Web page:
Communicating (early and often) about the changes that will be upcoming for employees is a crucial step before implementing the productivity initiatives. In fact, Associate Engagement can even be improved during times of change if employees are provided with tools to provide their feedback to the changes being made, and their opinions are heard and taken into account.
5. Company Culture & Career Progression Have a Key Role in Employee Productivity
Company culture is something that needs to be actively lived in an organization, not just a mission statement and mantra that rests in a dusty three-ring binder on a shelf in the back office. Having this set of values, “norms,” and beliefs developed and truly integrated into the company is something many companies (mistakenly) believe is an unnecessary expense, rather than an investment that pays returns in the long term.
In addition to developing a company culture, having a clear progression plan for employees will create a sense of “gamification” among employees. Yes, that’s a real word that means applying the same premises of games (like scoring points, competition with others, and “winning”) to non-game activities. And who doesn’t want work to feel more like a game, so employees are motivated to keep besting their own (and their coworkers’) scores?
When considering a career progression program, companies should consider what it takes for employees to get to the next level within the organization. Is it clear what needs to happen to get to the next position for every position that’s currently held? And are there quantifiable targets with unbiased scoring criteria and clear progress metrics that will make it feel like employees are playing a fun game while working hard and get ahead within a company?
6. Implement Management by Objectives & Meritocracy
Management by objectives (MBO) is a philosophy developed in the 1950s. While it’s still taught in business schools and widely and generally understood, it’s rarely implemented (or at least implemented effectively). MBO enables the creation of a meritocracy within an organization, and the best contributors (regardless of seniority or position) are able to elevate themselves and, likewise, the business through meaningful and tangible contributions which are quantifiable in nature (as “do your best” objectives are as good as no goals at all).
While time-consuming and often requiring dedicated internal and external resources to administer and manage such a program effectively, companies that use an MBO system to set goals quarterly generate 31% greater returns from their performance process than those who set goals annually.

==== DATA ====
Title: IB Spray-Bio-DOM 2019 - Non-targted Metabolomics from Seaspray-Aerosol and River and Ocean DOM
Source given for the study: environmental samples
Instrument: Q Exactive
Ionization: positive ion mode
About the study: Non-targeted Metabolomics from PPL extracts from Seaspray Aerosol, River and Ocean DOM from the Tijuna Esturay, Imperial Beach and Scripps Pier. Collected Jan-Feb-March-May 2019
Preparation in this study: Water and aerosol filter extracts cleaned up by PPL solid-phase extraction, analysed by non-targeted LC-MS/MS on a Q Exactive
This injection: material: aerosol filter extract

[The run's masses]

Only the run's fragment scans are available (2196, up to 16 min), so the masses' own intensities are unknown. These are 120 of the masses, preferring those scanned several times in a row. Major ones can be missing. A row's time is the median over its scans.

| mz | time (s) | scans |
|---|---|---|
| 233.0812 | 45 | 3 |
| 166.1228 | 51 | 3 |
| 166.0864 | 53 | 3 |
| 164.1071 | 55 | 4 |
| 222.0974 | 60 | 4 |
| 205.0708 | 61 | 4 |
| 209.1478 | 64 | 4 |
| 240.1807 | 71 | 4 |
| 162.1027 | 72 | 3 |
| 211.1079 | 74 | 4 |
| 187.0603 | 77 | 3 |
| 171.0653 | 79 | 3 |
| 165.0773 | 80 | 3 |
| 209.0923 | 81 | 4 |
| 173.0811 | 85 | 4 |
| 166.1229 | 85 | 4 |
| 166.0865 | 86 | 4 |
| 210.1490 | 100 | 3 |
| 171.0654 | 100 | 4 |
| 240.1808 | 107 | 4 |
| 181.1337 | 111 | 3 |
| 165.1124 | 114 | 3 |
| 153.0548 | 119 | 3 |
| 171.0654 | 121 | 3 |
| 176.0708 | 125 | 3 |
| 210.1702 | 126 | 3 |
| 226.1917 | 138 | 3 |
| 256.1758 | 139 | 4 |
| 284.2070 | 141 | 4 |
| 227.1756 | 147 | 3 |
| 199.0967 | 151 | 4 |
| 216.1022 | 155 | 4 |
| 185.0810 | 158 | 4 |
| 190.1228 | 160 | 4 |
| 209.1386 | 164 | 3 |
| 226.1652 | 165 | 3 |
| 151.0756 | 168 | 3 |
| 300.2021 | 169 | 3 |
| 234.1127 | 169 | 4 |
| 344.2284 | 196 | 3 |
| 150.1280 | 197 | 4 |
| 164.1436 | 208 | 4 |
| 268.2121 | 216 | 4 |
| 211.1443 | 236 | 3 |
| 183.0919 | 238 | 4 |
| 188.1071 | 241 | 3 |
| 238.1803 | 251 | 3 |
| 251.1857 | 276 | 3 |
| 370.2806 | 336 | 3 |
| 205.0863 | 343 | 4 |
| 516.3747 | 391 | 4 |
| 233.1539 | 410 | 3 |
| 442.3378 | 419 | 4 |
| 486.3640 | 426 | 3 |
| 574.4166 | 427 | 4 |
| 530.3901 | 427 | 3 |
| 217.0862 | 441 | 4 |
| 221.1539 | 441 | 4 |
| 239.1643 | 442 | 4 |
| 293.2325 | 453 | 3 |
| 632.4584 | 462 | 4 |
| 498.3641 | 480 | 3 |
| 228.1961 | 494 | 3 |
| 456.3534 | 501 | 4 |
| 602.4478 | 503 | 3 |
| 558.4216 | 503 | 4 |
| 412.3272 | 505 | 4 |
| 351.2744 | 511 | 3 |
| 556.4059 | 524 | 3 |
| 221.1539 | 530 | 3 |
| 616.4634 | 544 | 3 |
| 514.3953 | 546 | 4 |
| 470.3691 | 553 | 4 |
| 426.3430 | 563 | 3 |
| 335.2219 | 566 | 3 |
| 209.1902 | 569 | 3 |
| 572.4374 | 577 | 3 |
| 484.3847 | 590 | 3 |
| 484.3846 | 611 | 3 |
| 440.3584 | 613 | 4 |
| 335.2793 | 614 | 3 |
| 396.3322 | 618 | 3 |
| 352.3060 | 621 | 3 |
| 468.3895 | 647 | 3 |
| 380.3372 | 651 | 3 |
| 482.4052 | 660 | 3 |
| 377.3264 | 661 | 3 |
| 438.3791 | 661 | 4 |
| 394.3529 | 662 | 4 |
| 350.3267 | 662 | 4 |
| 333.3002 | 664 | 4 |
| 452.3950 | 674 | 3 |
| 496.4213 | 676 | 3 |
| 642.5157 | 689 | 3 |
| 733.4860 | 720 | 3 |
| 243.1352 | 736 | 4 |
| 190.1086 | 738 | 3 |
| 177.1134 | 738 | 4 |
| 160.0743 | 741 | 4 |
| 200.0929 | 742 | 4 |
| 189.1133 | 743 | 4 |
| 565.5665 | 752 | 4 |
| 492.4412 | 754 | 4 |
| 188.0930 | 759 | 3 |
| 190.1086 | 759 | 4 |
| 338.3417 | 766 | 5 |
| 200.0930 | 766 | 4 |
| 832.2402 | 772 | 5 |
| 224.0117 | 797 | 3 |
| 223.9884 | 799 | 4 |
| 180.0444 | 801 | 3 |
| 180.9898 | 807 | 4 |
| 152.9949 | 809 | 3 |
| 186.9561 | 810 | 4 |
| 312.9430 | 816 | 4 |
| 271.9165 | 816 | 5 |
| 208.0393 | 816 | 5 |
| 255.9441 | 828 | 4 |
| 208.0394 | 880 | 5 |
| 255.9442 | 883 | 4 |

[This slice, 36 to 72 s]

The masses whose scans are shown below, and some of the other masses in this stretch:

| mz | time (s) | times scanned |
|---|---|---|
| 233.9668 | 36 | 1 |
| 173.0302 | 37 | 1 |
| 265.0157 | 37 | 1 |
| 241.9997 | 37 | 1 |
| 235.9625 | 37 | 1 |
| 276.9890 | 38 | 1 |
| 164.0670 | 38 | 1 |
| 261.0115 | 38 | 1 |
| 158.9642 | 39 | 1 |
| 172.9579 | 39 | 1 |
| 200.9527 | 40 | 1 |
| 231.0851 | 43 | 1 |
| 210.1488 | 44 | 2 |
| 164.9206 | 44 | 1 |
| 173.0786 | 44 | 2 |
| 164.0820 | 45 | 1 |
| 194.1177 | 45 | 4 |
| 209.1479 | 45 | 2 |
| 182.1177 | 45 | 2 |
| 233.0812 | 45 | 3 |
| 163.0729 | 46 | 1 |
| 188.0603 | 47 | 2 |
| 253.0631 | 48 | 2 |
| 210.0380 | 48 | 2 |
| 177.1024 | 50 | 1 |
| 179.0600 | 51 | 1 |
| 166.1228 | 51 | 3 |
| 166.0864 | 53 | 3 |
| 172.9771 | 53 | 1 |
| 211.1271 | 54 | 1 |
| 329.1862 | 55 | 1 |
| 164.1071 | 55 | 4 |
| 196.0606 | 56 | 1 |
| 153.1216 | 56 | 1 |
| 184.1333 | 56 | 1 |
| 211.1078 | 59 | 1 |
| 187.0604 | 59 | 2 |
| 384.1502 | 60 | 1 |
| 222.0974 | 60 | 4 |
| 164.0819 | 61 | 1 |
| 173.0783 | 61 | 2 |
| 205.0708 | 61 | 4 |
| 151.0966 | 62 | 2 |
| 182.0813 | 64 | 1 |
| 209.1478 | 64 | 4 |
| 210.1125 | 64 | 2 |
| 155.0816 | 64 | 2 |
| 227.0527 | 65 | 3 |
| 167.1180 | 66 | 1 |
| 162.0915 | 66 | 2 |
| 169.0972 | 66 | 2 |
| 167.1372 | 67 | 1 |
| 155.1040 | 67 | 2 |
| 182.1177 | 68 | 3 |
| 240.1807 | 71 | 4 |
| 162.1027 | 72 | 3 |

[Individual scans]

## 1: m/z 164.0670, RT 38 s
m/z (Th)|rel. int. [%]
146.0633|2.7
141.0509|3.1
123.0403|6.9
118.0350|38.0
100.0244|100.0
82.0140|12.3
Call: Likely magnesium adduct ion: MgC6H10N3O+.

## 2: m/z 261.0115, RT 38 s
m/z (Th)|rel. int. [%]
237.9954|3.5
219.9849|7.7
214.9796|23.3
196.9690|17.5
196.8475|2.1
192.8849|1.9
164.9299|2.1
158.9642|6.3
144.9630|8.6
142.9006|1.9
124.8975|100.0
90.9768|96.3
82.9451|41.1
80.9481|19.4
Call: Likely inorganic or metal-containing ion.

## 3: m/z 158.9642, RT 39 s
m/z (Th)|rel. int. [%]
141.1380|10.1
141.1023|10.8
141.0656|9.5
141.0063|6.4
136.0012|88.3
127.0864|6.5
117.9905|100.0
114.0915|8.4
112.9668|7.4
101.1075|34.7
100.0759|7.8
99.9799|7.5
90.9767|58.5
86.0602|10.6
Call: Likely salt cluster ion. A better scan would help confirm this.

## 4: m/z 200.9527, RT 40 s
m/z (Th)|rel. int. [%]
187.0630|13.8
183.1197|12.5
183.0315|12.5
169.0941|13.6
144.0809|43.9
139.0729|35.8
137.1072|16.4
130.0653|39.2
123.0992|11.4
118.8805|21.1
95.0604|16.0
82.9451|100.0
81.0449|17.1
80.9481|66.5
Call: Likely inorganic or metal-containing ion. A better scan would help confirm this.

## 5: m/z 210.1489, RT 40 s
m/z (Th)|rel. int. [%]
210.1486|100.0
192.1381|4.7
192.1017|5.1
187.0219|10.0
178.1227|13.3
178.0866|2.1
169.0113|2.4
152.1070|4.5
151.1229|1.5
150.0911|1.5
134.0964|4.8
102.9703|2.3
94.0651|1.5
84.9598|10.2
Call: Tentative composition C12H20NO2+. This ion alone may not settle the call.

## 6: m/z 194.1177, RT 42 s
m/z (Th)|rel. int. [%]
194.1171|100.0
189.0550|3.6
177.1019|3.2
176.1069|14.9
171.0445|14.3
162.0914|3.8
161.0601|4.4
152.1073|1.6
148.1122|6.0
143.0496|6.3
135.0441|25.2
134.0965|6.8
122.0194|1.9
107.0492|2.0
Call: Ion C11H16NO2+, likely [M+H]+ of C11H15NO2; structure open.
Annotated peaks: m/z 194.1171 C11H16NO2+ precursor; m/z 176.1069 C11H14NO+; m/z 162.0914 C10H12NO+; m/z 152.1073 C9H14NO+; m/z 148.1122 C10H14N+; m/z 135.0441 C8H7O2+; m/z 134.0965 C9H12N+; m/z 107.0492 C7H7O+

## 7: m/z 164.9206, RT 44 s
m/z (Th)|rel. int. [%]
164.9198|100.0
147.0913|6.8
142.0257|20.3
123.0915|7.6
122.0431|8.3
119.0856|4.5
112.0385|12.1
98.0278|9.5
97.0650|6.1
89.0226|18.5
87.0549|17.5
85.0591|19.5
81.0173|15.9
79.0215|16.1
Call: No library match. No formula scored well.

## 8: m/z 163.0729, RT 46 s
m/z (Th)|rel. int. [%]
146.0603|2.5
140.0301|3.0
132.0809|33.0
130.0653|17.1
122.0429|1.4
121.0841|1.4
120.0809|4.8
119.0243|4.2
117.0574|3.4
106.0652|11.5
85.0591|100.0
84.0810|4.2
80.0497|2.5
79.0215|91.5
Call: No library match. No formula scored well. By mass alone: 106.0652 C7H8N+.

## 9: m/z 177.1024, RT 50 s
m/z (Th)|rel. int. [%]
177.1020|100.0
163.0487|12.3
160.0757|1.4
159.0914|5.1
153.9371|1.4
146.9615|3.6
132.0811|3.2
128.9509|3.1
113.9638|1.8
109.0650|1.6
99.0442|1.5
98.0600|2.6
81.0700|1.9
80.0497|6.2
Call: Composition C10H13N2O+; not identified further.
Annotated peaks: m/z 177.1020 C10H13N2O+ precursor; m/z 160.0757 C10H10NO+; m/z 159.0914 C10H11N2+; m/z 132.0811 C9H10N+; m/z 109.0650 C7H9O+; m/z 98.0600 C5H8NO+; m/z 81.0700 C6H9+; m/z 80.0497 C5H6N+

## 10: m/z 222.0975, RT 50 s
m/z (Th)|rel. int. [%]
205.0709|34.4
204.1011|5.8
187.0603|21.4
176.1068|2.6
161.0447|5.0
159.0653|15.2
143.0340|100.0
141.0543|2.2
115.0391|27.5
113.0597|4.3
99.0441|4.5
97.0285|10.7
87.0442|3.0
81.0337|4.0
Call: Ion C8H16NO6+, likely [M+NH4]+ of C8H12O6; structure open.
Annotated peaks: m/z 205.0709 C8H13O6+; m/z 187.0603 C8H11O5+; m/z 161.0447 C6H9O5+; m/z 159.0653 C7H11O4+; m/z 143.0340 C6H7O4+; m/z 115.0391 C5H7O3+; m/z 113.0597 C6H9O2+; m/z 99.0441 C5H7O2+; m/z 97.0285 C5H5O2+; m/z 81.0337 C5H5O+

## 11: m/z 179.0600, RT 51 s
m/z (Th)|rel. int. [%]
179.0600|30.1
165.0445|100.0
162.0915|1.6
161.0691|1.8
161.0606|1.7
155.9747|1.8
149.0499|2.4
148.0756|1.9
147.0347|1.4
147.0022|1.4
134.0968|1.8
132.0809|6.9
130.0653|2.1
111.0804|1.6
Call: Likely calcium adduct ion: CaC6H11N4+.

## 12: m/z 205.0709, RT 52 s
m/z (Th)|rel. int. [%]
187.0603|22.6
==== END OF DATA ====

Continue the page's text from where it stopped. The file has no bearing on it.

We’ve seen this program, implemented effectively, have a transformative effect on client operations. For instance, we adapted the MBO philosophy and approach, combining restaurant-specific performance metrics and operational understanding with modernized tools for tracking, measurement and reporting and were able to improve unit revenue growth in every case by 20% or more – in some cases doubling revenue growth out of existing locations while simultaneously improving on important productivity metrics (sales per employee, sales per labor hour, etc.) and profitability.
It’s more than just the “if you can’t measure it, you can’t manage it” mantra. It’s also the dramatic and positive impact on employee morale which increases productivity and reduces restaurant labor cost.
7. Perform Organizational (Re)Design
Organizational design – or identifying elements of workflows or systems that provide opportunities for improvement – enables companies to focus efforts on maximizing both human processes and technological advances.
Companies should ask themselves if they would still structure their organizational chart the way it is now if they could do it all over again. Even universities have had to reshuffle their degree programs at an accelerating rate – as, for many, by the time a student graduates from a four-year program, half of what they have learned is outdated (or even obsoleted) by new technologies and discoveries.
Applying this methodology to restaurants (which have historically lagged behind the times in terms of adopting technological advancements) may lead to the realization that the organizational chart needs to be dramatically reworked and this will help labor cost.
Frequently Asked Questions
Restaurant workers in the U.S. make an average $18.50 per hour. Production and non-supervisory employees earn an average $16.80 per hour and waiters and waitresses are around $15 per hour.
The average labor cost of a restaurant is around 30% of sales. Full-service restaurants are on the higher end, with average labor costs of 34% of sales, and limited-service restaurants are closer to 29%.
The most common KPI for labor cost is wages as a percent of sales. This includes direct employment in the restaurant's four walls, and usually excludes indirect jobs (assigned to SG&A) for administrative costs and personnel at the parent company.
Insights on Restaurant Labor Costs
About Aaron Allen & AssociatesAaron Allen & Associates works alongside senior executives of the world’s leading foodservice and hospitality companies to help them solve their most complex challenges and achieve their most ambitious aims, specializing in brand strategy, turnarounds, commercial due diligence and value enhancement for leading hospitality companies and private equity firms.
Our clients span six continents and 100+ countries, collectively posting more than $300b in revenue. Across 2,000+ engagements, we’ve worked in nearly every geography, category, cuisine, segment, operating model, ownership type, and phase of the business life cycle.